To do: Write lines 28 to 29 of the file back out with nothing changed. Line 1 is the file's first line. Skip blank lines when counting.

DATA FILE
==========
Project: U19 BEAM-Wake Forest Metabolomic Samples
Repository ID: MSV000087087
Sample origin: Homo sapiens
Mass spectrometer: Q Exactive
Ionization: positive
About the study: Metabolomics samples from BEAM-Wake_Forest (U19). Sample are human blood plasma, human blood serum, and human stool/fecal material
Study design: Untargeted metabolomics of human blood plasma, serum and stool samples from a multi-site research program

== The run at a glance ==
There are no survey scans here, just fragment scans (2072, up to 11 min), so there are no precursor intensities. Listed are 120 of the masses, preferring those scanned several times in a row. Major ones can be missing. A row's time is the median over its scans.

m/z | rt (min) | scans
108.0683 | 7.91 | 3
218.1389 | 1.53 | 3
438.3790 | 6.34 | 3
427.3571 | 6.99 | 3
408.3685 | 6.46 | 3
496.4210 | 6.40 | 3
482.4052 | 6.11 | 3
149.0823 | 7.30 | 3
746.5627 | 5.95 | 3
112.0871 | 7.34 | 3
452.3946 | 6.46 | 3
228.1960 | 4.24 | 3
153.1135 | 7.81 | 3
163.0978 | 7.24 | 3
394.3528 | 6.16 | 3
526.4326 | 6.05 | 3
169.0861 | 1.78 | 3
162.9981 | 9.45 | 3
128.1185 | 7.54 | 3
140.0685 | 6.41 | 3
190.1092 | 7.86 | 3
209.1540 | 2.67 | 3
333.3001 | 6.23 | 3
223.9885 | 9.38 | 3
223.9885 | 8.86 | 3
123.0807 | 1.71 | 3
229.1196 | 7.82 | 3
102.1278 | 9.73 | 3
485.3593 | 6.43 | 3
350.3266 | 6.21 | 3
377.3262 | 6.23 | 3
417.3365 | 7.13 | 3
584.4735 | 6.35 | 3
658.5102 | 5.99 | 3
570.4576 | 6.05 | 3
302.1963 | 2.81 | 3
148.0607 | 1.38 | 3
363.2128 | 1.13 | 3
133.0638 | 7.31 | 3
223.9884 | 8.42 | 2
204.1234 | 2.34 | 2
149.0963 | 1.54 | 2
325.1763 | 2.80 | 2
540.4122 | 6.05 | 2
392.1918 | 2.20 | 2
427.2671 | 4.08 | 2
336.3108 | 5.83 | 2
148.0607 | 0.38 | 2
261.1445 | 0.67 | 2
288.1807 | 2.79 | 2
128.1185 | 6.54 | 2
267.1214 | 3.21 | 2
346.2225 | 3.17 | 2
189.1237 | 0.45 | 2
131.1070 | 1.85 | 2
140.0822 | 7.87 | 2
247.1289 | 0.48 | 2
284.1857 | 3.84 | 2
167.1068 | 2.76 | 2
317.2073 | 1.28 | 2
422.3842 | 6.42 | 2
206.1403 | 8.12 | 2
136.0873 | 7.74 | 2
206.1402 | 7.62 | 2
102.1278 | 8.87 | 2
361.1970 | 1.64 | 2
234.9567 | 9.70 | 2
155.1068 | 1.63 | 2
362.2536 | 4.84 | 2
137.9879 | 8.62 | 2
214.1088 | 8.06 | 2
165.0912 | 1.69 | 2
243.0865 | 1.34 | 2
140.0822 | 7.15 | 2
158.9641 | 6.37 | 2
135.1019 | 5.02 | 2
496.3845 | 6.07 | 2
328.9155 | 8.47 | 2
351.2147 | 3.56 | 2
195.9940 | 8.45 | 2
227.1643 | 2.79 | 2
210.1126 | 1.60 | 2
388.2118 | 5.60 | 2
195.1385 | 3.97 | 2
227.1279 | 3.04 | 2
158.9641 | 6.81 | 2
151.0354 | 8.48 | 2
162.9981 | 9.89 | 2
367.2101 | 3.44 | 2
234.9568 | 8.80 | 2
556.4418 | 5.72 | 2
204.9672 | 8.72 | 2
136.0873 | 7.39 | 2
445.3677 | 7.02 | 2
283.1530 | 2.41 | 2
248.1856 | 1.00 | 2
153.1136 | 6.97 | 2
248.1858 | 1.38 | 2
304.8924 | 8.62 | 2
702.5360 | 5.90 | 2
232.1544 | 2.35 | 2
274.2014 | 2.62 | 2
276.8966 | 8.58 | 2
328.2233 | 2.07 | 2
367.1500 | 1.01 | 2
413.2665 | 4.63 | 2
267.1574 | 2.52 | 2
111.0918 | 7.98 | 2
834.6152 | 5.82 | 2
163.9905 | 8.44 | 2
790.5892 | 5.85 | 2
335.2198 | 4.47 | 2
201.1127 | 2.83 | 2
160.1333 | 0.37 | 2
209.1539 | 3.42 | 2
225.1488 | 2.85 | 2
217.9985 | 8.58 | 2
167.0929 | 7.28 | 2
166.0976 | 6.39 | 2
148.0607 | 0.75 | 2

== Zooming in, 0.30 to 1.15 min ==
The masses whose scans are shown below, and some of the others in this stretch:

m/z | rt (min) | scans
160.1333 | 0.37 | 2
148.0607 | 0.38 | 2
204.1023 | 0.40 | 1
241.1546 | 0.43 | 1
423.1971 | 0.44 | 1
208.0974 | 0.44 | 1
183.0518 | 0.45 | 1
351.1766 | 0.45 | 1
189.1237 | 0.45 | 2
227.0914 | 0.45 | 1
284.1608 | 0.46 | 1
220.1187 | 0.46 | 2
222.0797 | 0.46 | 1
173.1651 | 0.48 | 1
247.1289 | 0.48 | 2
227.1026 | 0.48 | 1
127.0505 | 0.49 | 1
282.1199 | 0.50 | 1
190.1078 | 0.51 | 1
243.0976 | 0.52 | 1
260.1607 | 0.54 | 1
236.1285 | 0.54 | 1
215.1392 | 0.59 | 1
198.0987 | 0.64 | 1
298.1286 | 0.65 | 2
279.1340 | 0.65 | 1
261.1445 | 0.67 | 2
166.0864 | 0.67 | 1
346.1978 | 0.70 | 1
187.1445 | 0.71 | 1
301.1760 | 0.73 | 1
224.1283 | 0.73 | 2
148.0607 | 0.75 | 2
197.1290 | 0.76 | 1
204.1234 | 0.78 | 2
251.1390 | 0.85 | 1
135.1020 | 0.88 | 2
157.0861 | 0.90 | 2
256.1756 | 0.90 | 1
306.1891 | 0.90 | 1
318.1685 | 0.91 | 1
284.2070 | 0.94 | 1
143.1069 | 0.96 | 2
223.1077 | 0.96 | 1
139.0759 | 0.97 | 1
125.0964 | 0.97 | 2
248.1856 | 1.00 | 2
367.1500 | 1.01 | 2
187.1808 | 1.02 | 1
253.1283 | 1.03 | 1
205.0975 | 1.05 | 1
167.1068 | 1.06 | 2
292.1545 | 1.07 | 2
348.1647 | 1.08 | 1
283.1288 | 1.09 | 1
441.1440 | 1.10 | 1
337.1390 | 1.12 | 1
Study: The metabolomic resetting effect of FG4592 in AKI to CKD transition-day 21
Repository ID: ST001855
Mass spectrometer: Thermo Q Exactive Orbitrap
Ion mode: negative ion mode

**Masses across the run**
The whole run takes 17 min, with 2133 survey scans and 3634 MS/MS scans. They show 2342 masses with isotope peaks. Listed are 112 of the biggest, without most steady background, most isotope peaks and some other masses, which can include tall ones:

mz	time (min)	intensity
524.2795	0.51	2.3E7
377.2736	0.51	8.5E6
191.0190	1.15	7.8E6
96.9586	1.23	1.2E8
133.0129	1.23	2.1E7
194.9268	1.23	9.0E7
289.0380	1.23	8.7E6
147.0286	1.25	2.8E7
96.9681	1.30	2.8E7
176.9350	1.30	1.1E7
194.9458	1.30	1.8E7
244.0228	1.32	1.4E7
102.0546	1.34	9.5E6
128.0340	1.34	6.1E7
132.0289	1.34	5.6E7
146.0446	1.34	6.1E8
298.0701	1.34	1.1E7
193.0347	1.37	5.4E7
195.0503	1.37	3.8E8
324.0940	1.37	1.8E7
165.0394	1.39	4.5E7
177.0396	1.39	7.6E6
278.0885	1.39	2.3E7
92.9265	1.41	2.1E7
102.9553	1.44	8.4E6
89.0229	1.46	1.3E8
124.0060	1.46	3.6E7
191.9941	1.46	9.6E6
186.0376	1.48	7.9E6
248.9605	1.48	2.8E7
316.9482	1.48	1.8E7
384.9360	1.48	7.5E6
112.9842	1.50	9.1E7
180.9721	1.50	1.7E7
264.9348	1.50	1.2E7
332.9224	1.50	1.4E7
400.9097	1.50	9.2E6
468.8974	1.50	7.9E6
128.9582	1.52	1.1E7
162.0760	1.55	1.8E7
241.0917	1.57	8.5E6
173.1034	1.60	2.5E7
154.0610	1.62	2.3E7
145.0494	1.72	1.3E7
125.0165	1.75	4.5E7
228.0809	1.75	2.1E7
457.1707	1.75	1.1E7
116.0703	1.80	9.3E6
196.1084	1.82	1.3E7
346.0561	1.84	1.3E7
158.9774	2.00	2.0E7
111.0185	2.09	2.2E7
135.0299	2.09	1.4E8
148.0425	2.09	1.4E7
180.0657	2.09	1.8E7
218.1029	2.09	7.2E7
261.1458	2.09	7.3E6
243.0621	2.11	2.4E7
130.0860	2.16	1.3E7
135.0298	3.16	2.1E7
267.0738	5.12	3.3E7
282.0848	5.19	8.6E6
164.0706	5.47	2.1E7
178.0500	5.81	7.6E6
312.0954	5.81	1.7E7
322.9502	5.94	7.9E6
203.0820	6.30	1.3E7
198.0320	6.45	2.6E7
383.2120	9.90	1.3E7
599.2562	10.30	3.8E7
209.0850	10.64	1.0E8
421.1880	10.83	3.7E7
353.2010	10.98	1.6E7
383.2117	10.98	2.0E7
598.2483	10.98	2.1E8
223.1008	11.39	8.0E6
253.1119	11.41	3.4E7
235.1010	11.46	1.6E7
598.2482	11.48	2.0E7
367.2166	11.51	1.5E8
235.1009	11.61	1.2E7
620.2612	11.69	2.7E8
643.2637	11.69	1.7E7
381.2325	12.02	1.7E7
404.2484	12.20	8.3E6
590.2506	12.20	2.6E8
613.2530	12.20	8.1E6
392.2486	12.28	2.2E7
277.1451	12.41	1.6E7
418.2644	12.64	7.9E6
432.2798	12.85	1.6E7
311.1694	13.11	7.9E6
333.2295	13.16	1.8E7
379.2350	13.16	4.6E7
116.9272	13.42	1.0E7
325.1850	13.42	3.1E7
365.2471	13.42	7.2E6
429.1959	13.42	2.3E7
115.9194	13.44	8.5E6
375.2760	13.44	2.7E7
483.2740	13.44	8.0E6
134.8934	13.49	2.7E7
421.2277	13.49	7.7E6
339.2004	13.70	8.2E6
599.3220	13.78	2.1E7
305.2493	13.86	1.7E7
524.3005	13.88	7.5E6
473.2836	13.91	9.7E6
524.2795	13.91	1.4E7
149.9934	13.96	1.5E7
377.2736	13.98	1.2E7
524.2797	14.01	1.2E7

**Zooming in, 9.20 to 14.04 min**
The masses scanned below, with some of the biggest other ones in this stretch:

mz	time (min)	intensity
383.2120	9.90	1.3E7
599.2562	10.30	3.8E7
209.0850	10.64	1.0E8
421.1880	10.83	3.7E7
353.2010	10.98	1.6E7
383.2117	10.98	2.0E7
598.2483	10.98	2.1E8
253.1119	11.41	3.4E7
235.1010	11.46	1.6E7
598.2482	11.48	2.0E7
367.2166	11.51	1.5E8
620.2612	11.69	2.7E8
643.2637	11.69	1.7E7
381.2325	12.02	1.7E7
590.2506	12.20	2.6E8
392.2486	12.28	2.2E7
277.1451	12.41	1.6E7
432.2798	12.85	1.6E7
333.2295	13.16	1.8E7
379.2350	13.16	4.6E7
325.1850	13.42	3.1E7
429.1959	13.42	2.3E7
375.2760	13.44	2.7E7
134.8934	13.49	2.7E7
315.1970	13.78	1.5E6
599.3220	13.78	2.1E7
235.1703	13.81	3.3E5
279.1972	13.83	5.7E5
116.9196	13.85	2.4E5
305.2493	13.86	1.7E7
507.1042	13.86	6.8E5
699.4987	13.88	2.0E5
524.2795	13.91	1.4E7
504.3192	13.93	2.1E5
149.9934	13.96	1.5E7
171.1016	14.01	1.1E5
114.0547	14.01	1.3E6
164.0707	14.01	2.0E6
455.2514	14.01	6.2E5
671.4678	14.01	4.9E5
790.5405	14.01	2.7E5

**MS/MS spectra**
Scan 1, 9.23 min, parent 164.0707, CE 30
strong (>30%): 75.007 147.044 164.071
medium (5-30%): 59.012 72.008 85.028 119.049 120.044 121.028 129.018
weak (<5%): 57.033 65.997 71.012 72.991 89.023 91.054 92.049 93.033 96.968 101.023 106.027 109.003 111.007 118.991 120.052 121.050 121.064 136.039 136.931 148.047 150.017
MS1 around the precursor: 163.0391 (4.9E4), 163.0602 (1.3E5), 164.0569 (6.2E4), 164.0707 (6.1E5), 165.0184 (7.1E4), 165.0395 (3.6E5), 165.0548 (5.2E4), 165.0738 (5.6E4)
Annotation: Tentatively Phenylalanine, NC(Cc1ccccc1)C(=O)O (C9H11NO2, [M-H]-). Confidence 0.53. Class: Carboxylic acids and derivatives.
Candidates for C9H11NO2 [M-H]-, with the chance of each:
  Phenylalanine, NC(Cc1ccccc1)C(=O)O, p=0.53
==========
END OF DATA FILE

162.9981 | 9.45 | 3
128.1185 | 7.54 | 3